Our valuation metrics clearly favour bonds over equities, not least because of a recent jump in yields. US equity price-earnings (PE) multiples remain above our model estimate. The 12-month price to earnings (PE) ratio for the market is 12 per cent above our secular fair value forecast of 16 times. The ‘Magnificent 7’ tech stocks that had been dominating the equity market’s performance, weakened somewhat, but are still on a rich forward PE of 28 times, which represents an 80 per cent premium to the rest of the market. ​ But the rest of the market has tracked developments in bond yields (see Fig. 2).

Relative to bonds, equities are very expensive in the US. For the first time since 2001, stocks’ 12-month earnings yield is below the Fed funds rate and the gap between the earnings yield and the real bond yield is below 2 per cent. This has only happened four times in the past half-century.

Our technical indicators show weakening trends for equities, led by declining momentum in Japan and a deterioration in the euro zone. Seasonality remains favourable for the market over the next month, however. The bond trend has also deteriorated. Sentiment remains weak, suggesting oversold conditions for eurozone and Chinese equities. Within fixed income, high yield credit and emerging market hard currency bonds also look oversold. 

Equities regions and sectors: the hunt for quality and defence

Fresh conflicts in the Middle East and the ongoing war in Europe have combined to increase uncertainty for investors already worried about interest rates remaining higher for longer. In such times, investors would be better off holding companies with high profitability, good earnings visibility and low leverage – what typically qualify as quality stocks.1

These stocks have outperformed their growth counterparts, or those which are sensitive to ups and downs of the business cycle, in the past couple of years (see Fig. 3).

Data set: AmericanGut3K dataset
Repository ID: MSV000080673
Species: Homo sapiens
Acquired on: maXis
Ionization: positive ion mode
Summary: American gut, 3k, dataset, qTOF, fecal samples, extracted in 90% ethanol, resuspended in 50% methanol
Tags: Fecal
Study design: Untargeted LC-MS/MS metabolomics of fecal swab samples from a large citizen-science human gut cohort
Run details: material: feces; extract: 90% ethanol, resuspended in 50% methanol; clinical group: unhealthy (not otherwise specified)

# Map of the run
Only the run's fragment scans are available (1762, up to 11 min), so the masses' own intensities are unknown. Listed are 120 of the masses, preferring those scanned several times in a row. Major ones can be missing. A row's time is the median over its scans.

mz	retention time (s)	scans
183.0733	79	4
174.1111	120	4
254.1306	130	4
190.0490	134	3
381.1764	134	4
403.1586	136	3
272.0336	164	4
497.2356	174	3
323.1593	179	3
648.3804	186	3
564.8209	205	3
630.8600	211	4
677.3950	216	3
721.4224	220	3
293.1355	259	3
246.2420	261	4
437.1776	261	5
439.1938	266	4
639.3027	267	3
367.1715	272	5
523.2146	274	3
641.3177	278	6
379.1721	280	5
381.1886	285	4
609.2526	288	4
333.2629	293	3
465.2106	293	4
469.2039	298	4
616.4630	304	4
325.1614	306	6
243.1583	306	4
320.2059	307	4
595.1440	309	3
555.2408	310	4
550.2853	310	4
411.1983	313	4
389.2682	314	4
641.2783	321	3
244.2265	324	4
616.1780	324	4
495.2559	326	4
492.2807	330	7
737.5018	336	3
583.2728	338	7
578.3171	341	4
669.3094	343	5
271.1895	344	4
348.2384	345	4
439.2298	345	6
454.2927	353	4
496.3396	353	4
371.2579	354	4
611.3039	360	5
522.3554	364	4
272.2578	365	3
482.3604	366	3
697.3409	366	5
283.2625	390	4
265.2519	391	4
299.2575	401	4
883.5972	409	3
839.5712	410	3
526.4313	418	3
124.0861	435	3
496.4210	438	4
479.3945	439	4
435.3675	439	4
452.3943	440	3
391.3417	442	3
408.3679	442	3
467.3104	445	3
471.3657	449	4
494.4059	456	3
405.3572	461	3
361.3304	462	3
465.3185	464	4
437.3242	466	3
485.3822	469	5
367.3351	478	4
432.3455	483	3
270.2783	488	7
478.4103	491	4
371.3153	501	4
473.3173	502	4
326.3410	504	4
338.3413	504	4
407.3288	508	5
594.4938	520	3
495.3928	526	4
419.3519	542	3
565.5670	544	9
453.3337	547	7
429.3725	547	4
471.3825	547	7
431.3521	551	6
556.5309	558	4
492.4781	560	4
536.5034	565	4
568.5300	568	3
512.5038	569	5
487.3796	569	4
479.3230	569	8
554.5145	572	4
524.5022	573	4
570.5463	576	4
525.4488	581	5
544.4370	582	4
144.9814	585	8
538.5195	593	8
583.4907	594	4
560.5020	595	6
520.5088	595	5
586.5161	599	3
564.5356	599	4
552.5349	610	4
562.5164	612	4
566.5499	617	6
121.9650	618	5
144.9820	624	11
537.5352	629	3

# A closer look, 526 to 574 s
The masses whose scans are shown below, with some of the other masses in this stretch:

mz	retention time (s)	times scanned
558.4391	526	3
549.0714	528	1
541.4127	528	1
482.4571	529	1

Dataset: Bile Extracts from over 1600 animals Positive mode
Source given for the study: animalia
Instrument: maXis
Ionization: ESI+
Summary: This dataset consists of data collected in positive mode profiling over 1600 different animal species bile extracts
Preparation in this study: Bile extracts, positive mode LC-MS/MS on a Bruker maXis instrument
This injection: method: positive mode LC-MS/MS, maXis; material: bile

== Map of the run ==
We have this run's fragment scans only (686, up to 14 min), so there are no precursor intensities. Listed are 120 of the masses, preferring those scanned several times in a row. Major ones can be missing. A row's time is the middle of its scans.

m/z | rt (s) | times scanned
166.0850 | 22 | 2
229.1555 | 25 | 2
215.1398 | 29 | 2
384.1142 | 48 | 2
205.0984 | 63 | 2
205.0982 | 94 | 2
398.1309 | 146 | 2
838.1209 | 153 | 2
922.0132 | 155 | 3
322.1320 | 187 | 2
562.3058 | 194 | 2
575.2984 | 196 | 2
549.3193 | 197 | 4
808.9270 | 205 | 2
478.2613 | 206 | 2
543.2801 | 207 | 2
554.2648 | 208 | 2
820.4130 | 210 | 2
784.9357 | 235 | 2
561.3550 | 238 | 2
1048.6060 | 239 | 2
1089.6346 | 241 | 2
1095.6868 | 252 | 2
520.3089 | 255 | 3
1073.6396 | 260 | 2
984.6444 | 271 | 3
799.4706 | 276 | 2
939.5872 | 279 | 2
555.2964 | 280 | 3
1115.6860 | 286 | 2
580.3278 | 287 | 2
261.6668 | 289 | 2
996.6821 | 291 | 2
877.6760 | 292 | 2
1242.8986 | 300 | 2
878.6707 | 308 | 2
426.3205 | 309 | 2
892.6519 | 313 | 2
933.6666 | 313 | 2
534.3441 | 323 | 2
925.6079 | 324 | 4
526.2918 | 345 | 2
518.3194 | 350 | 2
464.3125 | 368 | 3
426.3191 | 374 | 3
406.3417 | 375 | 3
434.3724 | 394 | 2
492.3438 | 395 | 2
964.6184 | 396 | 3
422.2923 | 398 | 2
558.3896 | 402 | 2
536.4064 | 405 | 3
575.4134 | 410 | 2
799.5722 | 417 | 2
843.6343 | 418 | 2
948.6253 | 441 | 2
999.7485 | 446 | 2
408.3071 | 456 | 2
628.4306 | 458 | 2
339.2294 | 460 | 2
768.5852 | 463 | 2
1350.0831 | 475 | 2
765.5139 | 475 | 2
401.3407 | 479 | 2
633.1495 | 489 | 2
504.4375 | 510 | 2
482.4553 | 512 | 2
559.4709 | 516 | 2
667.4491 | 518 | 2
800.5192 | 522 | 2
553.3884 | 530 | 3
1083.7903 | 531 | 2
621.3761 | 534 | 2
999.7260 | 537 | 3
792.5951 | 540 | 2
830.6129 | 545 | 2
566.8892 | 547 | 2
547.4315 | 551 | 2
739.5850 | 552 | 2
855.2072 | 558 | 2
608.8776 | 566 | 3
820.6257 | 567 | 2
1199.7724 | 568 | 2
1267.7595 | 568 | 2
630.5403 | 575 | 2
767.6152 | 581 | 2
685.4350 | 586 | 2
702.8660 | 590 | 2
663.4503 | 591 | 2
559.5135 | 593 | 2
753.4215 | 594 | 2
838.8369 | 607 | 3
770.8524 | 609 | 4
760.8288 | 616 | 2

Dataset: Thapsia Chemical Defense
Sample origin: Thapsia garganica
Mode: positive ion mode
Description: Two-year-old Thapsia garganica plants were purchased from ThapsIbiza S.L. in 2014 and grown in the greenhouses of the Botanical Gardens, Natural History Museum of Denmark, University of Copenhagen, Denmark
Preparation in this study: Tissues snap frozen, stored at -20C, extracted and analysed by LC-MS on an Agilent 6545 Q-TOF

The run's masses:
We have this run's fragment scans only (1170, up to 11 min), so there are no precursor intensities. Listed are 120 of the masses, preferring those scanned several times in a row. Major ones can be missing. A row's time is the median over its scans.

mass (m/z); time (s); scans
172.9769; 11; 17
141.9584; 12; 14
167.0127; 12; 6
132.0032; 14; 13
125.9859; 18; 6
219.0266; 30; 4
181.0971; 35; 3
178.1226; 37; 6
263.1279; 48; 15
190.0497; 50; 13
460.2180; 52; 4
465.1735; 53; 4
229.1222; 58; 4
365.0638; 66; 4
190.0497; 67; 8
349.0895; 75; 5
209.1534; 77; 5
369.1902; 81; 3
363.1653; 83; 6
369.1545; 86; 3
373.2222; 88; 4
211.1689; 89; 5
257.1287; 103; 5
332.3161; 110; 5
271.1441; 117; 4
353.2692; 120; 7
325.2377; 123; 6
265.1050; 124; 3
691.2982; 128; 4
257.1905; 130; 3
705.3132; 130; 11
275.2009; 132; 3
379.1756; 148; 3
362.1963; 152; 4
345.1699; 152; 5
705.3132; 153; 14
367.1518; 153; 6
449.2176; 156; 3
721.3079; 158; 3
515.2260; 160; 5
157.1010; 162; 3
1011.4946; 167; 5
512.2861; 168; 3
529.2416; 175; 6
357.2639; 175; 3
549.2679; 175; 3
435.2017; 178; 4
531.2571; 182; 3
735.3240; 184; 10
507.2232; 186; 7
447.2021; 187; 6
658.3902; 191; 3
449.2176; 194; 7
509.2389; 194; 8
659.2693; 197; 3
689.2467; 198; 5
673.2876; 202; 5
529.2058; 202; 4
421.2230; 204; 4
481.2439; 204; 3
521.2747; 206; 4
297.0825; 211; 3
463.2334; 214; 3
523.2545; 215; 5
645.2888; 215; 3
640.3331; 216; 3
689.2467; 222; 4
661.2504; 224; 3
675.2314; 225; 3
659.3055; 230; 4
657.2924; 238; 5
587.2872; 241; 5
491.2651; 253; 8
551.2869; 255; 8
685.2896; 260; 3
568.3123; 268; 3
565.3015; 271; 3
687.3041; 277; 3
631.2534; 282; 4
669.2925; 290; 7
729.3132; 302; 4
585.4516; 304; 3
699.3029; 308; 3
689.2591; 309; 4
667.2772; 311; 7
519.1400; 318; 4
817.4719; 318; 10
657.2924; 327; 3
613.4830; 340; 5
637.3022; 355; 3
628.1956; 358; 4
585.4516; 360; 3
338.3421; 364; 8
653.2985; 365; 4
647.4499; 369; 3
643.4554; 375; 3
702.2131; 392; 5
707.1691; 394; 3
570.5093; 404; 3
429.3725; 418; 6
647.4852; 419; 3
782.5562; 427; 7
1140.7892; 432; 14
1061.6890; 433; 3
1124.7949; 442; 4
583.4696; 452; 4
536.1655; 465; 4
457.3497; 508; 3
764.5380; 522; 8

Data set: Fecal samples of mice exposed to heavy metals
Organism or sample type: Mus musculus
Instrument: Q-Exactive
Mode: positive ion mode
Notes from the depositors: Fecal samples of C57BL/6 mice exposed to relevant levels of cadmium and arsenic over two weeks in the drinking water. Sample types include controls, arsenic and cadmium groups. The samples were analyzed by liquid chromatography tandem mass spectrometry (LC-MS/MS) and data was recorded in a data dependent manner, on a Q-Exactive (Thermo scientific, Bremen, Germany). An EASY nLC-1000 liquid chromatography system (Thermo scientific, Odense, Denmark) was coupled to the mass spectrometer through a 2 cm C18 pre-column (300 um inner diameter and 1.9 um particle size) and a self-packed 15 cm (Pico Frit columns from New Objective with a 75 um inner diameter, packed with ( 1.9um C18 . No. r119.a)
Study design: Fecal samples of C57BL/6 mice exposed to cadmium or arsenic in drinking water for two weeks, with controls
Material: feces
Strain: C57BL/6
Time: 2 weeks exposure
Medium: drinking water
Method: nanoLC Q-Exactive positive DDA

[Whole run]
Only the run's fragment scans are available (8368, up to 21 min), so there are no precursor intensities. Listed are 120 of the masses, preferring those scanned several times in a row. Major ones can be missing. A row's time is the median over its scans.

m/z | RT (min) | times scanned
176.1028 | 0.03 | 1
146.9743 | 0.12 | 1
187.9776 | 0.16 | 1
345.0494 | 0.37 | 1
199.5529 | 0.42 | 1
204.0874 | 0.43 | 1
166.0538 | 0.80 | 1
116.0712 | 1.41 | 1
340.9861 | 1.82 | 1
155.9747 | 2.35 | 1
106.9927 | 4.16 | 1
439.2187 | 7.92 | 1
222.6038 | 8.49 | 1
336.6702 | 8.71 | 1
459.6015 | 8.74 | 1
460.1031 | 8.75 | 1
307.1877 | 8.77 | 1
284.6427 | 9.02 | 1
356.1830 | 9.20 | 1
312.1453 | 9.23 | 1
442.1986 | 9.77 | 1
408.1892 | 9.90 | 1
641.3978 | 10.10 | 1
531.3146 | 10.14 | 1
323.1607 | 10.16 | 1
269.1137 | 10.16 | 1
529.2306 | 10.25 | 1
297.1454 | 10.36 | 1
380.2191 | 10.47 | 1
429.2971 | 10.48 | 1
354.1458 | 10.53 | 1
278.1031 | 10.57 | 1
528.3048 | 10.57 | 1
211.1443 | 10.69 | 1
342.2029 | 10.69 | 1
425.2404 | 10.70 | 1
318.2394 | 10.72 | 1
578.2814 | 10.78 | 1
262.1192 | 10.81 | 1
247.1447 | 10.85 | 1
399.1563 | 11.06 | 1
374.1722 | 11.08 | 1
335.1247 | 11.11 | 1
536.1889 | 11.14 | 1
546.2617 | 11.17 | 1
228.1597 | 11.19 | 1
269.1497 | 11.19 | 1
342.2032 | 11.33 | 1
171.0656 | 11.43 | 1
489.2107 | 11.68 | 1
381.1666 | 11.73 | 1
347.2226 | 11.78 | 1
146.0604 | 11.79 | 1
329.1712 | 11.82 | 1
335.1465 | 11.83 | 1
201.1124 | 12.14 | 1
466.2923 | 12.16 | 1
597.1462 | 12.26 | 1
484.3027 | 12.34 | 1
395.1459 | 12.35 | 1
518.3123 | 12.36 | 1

Swiss stocks should therefore prove to be a bright spot in the coming months as the country has the highest share of defensive – which largely fall under the quality umbrella – stocks among major economies — at 60 per cent of the Swiss benchmark index’s market capitalisation. These are mainly pharmaceuticals and consumer staple businesses. We remain overweight the country’s stocks, whose valuations remain reasonable.

We also remain overweight Japanese stocks too. Many Japanese companies benefit from strong earnings dynamics, and we expect the market to deliver earnings growth of just over 10 per cent this year, the highest of any developed economy and rivalling the pace of growth we forecast within emerging markets. ​ We are also enthused by new measures aimed at improving corporate governance in Japan 

Our investment case for Japanese equity looks stronger still when the focus shifts to technical factors. ​ Investor positioning in Japanese stock markets is not overly heavy yet: Japan-dedicated funds have attracted inflows of just USD9 billion in the past 13 weeks .

Fig. 3 – Quality preferred

MSCI World Quality and Growth relative performance

Source: Refinitiv, Pictet Asset Management. Data covering period 23.10.2020 to 25.10.2023.

Our overweight stance on emerging economies – outside of China – remains unchanged as the emerging world has better growth prospects than its developed counterpart.

We are less positive on euro zone stocks. The region’s growth outlook remains weak and the central bank is likely to remain hawkish given upward pressure on prices through strong wage growth. At the same time, European corporate profit margins look vulnerable.

When it comes to sectors, we are overweight energy – a defensive move in the light of heightened geopolitical tensions. 

Our defensive stance is further reinforced by an underweight in consumer discretionary and an overweight in consumer staples.

We see evidence that consumers – particularly those in the US – are spending excess savings built up during the pandemic at a faster pace than we previously thought, which points to a future downturn in retail spending. In the US for example, cumulative excess savings have fallen by two thirds since hitting a peak of around USD1.8 trillion in August 2021. At this rate, consumers will run out of these buffers by mid-2024.